Tell Me a Riddle (film)

Tell Me a Riddle is a 1980 American drama film directed by Lee Grant. The screenplay by Joyce Eliason and Alev Lytle is based on the 1961 O'Henry award novella from Tillie Olsen's collection of short stories of the same name. This is Grant's first film as director, and two more such films followed: Down and Out in America and Staying Together.

Plot synopsis

Eva and David are an elderly, bitter Jewish emigre couple who raised children in poverty in the Midwest. When David is told Eva is dying of cancer and must not know, he takes her on a journey to visit their children across the United States. In San Francisco, Eva draws inspiration from their exuberant granddaughter Jeannie, who lives life to the fullest despite any stumbling blocks it may toss in her path. To her she reveals the secrets of her soul and shares with her clippings and photos of the literary and philosophical greats – Walt Whitman and Émile Zola among them – who have sustained her in her bleakest moments and offered her promise of a better life. As Eva comes to terms with her past, and David relives their years as revolutionaries, she and David manage to recapture the love they felt for each other early in their marriage. The film was revolutionary in its creation and subsequent cultural impact. It was the first feature film in America to be written, produced and directed by women; the first women's film to raise more than one million dollars and to receive major studio distribution; and, the first women's film to screen during the Cannes Film Festival's "Directors' Fortnight". The film won Best Picture and Best Actor at the Edinburgh Film Festival and Best Actress Award at the Taormina Festival in Italy. The film marked the last performance of Melvyn Douglas.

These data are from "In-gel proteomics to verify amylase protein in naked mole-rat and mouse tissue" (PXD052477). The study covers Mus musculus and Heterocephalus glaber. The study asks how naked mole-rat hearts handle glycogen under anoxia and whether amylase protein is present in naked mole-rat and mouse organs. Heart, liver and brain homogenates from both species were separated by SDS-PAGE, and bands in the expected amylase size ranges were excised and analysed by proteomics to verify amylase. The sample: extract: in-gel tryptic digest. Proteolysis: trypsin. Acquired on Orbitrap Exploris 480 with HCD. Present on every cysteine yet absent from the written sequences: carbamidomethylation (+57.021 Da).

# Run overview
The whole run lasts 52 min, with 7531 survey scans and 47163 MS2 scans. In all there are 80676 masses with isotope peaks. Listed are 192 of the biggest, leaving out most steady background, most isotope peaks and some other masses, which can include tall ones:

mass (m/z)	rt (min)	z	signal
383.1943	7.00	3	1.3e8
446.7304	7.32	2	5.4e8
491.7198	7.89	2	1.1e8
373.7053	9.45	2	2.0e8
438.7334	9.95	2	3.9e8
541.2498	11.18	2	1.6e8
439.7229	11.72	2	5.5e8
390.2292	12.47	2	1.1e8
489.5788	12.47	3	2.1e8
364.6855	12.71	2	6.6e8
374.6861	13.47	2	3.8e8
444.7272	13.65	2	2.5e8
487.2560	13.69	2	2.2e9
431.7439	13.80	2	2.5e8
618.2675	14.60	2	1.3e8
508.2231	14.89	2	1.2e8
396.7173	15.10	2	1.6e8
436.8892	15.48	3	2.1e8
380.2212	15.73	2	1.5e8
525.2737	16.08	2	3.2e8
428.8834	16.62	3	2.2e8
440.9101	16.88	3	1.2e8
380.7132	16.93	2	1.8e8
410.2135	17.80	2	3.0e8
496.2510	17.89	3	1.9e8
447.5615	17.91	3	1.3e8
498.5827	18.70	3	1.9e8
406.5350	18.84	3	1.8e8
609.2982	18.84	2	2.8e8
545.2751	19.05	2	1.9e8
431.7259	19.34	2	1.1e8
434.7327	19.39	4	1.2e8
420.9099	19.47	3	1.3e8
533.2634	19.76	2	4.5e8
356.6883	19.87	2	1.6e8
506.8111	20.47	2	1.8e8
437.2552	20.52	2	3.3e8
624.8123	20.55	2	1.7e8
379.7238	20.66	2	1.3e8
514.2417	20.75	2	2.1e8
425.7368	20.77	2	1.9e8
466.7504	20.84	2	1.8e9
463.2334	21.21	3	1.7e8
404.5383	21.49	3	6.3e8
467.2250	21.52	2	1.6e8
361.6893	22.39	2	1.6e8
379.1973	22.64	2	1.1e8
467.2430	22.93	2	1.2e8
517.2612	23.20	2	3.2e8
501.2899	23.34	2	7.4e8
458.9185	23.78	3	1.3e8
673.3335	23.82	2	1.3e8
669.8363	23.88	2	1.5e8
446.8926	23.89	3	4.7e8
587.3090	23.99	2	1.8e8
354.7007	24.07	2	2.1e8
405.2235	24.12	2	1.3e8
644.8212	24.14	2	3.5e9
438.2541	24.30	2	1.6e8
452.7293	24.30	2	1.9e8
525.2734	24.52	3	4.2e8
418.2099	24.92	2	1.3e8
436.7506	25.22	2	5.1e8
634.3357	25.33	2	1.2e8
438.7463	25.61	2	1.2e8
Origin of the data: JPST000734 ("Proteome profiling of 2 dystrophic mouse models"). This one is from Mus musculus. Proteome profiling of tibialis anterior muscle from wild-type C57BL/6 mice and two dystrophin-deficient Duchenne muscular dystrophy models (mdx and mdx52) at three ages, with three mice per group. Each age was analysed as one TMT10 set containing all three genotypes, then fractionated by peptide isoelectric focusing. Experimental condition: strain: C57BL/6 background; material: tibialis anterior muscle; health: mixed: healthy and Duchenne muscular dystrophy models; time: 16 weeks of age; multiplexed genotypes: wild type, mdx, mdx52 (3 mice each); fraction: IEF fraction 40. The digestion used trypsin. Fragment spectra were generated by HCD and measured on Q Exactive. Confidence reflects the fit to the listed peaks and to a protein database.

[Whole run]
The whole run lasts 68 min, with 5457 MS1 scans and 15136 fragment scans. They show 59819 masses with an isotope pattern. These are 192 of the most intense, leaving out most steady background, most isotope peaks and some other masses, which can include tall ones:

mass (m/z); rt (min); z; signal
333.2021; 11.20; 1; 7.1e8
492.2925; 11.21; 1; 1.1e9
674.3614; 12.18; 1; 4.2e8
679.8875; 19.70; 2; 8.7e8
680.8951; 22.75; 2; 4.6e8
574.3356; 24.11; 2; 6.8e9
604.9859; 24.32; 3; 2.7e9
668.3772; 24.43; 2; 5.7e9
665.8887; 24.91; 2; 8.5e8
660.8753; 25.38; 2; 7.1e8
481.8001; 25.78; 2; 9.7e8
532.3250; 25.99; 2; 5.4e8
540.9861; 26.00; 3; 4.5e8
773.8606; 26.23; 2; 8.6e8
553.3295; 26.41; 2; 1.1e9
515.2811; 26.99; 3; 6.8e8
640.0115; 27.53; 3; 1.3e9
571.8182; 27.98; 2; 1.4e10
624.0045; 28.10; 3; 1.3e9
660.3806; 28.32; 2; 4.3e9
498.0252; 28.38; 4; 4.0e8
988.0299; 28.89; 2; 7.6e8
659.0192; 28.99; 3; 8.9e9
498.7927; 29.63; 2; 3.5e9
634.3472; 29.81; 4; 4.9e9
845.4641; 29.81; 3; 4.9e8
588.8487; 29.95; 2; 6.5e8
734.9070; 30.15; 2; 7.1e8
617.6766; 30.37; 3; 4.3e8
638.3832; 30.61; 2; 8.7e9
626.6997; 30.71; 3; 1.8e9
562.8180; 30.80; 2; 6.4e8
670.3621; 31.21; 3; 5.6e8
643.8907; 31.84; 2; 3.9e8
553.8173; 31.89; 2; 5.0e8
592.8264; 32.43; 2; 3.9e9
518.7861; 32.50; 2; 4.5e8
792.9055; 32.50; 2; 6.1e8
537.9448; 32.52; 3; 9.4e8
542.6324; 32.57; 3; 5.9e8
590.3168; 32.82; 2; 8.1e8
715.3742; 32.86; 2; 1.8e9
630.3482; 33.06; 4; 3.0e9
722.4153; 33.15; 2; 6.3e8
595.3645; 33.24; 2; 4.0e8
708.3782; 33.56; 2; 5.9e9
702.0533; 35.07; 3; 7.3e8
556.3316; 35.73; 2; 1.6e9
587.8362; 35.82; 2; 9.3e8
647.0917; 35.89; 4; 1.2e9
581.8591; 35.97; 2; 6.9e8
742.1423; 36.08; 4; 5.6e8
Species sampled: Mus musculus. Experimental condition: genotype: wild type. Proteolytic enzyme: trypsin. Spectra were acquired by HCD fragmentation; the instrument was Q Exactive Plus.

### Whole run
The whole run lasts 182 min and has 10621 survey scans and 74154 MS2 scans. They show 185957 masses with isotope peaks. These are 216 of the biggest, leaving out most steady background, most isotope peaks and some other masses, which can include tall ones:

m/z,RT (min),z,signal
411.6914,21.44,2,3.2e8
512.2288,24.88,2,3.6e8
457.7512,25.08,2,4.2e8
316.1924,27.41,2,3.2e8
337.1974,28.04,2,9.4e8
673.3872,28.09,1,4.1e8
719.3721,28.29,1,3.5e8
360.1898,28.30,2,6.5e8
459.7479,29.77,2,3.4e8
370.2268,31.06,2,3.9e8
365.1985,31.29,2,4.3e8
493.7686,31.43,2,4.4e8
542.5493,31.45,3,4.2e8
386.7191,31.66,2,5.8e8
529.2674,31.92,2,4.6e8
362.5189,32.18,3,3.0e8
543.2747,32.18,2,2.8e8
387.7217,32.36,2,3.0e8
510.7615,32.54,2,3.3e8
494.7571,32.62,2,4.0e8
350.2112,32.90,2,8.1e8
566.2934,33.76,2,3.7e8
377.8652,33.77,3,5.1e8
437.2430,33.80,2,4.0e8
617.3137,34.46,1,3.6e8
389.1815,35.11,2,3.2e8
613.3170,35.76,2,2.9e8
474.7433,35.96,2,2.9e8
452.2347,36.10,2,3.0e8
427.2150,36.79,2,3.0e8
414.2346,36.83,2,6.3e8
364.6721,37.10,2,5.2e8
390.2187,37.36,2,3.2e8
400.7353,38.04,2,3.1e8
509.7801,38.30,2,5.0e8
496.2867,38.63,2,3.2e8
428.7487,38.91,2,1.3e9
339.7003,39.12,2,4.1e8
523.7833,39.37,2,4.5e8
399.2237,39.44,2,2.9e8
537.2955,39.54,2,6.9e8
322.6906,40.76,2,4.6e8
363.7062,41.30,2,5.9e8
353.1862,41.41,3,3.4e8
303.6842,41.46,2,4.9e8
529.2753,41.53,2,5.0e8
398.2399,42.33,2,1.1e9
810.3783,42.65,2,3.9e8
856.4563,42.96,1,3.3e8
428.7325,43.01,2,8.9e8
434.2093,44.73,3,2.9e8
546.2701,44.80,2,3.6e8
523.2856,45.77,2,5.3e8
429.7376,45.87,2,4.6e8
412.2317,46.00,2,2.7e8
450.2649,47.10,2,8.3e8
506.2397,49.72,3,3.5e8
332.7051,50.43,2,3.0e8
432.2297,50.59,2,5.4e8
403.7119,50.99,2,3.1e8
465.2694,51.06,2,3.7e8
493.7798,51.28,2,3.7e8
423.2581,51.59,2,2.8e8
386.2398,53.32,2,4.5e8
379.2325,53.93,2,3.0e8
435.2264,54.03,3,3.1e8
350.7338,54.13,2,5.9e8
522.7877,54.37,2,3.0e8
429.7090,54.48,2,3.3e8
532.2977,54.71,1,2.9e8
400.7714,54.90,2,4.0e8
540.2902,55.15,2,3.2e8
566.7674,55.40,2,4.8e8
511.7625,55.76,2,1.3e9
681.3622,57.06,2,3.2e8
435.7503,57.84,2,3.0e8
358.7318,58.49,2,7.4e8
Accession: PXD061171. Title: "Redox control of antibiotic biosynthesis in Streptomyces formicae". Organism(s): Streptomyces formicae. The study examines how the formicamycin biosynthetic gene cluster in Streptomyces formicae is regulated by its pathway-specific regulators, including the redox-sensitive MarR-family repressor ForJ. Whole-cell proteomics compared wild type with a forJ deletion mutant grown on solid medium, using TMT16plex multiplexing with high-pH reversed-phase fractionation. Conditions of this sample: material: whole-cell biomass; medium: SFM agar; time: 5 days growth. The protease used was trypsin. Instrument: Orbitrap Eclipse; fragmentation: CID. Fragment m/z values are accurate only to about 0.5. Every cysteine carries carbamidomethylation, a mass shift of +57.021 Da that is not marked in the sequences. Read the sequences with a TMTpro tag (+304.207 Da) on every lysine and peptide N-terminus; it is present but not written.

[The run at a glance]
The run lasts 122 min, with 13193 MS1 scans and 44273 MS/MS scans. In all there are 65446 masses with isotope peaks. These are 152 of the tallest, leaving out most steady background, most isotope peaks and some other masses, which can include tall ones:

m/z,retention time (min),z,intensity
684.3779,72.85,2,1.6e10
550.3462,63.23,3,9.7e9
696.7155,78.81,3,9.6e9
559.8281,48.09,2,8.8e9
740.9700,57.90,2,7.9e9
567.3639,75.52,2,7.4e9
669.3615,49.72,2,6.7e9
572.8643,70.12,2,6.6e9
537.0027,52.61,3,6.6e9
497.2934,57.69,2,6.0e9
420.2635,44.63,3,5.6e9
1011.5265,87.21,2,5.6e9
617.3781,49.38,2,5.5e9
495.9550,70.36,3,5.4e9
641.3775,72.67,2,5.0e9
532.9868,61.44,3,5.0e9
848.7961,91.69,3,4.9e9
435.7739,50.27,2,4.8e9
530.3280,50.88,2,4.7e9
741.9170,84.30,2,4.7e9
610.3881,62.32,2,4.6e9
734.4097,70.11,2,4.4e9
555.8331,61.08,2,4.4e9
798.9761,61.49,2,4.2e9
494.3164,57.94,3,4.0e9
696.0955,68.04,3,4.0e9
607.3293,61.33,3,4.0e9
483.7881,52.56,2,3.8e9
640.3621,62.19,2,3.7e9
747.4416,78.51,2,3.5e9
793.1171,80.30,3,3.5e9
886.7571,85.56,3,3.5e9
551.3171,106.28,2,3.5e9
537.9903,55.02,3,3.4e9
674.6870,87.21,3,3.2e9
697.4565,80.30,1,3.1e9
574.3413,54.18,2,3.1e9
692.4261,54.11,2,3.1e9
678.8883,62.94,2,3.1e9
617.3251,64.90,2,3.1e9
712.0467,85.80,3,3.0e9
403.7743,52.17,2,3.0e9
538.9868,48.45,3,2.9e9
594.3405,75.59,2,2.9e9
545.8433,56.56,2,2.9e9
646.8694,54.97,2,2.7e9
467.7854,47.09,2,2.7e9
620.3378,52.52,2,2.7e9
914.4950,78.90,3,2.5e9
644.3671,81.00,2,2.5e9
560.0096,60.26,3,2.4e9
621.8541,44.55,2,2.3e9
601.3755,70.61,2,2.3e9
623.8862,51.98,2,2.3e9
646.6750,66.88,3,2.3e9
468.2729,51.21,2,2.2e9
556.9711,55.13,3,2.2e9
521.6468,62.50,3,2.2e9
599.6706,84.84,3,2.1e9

Principal cast

Principal production credits

Critical reception

In her review in The New York Times, Janet Maslin called the film "a slow, restrained, dignified effort ... so straightforward and so simple that it doesn't prompt anything more elaborate than subjective reactions. If you bring the right sad baggage to it, you may be deeply moved; if you resent being manipulated, you may be moved in quite another direction. Throughout the film, plain competence and good intentions are on display, and at least in this case, they aren't qualities that make for strong responses. This may be a movie to remind you of something. But I don't think it's one to touch you on its own."[1]


  1. Janet Maslin (December 15, 1980). "Tell Me a Riddle (1980)". The New York Times.

External links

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